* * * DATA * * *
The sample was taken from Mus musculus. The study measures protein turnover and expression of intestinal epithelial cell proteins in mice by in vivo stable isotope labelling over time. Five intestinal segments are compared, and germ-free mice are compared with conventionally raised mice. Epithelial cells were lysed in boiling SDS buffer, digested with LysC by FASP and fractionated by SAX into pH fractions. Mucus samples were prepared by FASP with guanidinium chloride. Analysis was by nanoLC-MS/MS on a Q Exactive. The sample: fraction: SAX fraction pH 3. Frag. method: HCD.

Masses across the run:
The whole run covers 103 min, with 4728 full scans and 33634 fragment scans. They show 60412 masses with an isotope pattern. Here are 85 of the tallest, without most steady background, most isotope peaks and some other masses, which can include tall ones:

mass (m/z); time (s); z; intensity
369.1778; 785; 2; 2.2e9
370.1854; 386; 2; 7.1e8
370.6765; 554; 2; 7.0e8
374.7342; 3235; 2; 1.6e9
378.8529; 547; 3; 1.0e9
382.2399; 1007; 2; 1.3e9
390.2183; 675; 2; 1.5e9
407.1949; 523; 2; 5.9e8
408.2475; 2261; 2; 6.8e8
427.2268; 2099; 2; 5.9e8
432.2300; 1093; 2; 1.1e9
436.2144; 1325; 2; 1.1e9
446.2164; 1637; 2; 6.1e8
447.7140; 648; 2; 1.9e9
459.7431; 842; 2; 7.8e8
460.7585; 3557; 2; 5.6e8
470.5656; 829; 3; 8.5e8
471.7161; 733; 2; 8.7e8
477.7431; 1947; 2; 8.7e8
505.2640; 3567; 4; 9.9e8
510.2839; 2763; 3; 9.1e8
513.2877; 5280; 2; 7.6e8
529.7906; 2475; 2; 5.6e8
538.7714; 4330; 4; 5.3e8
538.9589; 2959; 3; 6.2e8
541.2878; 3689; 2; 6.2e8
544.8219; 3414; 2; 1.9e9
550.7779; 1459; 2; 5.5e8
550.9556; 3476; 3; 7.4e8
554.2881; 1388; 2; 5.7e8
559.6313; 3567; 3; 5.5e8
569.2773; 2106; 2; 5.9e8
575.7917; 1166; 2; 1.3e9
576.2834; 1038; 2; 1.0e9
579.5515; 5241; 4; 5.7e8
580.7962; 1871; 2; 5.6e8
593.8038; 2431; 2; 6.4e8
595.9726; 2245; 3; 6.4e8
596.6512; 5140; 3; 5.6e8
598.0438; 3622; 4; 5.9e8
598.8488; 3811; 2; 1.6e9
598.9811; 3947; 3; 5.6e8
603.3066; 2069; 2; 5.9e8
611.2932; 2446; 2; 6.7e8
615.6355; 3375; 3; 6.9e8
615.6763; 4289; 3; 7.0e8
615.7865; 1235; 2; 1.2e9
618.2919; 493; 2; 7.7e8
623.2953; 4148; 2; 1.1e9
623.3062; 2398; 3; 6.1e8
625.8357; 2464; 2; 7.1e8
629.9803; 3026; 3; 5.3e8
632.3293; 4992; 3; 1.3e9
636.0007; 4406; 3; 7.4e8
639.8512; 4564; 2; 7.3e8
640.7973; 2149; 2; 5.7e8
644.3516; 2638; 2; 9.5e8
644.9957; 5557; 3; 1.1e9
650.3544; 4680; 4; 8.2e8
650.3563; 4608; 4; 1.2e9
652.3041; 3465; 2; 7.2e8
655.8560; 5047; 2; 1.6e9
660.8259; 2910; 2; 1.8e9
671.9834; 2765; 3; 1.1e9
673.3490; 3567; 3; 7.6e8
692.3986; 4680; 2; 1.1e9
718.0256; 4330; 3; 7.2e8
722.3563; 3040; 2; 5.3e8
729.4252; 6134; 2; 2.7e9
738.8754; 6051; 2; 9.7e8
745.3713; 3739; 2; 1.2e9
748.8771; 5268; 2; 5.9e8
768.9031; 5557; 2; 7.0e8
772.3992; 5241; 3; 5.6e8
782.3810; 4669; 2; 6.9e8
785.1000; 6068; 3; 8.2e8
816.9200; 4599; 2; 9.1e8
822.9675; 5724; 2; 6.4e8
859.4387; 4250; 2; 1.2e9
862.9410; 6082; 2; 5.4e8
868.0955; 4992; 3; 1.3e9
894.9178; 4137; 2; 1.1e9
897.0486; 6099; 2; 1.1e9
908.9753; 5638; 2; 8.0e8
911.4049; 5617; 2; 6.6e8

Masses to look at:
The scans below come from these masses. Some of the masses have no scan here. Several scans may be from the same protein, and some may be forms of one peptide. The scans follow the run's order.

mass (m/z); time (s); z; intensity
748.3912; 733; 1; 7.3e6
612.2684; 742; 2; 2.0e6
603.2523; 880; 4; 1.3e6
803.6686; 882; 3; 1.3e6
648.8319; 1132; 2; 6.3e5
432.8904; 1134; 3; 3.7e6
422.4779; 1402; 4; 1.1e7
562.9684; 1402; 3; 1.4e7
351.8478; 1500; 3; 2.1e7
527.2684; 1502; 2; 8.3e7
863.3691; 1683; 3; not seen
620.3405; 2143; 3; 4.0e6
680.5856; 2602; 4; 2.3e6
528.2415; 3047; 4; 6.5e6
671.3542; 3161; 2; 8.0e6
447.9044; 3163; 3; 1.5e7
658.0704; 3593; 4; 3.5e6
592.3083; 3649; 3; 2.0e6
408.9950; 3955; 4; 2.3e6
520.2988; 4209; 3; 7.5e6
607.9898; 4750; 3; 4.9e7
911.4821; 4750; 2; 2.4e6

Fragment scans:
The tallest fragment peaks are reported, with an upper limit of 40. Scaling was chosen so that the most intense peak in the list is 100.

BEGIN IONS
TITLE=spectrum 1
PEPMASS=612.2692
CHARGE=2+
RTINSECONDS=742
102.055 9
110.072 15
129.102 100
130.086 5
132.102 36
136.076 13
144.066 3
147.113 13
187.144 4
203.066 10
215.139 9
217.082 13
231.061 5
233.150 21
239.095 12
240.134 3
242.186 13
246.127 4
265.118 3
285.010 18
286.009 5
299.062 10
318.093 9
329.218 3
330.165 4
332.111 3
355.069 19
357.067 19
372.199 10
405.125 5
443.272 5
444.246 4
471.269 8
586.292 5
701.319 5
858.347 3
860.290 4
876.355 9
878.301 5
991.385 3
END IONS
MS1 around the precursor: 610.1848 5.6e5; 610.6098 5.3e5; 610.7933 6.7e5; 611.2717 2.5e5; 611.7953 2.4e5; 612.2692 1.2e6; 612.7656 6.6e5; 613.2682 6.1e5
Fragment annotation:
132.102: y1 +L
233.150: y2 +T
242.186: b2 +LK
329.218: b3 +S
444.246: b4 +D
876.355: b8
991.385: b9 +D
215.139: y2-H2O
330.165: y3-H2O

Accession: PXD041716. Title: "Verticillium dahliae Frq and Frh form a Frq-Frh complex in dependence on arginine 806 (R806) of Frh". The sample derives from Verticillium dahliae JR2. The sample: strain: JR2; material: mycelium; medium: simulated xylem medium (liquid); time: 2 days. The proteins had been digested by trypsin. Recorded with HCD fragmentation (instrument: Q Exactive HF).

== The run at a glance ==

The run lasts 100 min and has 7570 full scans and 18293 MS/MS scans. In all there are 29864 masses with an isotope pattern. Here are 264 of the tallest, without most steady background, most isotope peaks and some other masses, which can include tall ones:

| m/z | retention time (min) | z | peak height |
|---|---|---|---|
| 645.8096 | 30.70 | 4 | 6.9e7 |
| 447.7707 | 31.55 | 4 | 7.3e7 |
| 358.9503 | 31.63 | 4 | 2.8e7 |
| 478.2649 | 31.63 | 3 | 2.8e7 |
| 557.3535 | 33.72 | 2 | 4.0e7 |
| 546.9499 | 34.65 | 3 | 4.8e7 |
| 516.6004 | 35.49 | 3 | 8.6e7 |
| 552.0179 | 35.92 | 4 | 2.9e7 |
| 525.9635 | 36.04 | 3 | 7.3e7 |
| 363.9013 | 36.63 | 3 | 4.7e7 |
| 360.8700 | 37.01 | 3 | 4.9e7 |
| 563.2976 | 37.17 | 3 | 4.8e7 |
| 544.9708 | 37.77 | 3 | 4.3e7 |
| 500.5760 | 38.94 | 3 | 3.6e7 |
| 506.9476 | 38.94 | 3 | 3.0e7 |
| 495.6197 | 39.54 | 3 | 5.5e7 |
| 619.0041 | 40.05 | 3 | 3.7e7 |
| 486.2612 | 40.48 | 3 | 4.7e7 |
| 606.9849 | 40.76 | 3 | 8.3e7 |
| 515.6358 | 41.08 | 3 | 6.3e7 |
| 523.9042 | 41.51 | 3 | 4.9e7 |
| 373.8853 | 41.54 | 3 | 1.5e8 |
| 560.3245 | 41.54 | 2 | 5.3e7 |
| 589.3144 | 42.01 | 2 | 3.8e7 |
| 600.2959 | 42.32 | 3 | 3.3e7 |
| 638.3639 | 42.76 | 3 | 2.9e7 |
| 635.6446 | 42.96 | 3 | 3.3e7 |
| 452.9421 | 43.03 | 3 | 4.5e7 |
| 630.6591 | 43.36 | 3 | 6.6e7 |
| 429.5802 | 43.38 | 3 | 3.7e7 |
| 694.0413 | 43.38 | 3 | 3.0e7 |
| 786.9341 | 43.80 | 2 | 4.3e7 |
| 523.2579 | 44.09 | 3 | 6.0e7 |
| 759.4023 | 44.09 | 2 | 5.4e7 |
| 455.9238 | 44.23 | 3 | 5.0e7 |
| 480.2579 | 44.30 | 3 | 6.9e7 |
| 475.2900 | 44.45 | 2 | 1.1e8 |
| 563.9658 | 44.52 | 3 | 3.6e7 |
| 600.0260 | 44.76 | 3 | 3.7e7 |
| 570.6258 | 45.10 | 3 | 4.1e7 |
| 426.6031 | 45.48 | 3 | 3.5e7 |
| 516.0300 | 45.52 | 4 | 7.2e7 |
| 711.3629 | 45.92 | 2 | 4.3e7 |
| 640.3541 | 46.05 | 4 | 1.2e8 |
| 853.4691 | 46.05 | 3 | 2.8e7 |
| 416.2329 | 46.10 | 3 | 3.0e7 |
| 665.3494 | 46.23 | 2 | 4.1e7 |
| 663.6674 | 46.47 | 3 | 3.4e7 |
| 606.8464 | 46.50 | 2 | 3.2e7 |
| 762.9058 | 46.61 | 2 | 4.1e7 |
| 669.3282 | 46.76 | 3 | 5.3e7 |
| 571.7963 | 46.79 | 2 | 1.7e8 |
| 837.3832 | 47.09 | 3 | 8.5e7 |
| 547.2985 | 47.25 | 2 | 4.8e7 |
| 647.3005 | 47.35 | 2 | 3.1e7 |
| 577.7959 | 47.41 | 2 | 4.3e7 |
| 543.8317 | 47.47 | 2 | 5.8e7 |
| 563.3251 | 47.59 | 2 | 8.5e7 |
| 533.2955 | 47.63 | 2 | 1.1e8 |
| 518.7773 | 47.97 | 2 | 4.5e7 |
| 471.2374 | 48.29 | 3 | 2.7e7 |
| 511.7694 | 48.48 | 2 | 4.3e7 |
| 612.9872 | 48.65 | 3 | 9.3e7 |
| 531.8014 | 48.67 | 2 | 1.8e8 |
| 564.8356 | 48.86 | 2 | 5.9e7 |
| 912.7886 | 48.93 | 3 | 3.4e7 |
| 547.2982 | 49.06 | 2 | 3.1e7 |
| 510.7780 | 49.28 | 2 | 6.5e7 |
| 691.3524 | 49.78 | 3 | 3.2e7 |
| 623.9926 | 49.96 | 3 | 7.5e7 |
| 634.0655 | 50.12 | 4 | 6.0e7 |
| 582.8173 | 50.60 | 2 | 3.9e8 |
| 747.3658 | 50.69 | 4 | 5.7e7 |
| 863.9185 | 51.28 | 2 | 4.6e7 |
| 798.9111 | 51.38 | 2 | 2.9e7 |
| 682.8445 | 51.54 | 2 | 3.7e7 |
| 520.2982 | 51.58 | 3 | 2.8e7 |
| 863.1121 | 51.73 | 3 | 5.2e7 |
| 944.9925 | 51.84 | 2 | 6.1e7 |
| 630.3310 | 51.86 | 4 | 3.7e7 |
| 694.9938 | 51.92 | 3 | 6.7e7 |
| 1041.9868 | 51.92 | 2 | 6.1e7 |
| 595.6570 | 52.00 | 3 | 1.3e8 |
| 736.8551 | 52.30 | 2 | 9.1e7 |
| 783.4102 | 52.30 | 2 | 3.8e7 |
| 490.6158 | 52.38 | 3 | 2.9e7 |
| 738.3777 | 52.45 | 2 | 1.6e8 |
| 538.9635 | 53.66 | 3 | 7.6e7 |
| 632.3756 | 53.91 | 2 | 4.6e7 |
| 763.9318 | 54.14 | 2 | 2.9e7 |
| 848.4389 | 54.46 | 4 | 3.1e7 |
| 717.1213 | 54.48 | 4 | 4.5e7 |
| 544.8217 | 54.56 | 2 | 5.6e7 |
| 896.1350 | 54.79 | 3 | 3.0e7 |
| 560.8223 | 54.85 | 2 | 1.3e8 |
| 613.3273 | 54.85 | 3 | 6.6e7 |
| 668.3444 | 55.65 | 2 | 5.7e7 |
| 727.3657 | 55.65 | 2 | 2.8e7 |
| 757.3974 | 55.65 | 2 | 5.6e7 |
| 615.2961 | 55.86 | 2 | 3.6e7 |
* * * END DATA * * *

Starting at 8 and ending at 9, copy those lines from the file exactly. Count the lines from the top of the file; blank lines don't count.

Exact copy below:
374.7342; 3235; 2; 1.6e9
378.8529; 547; 3; 1.0e9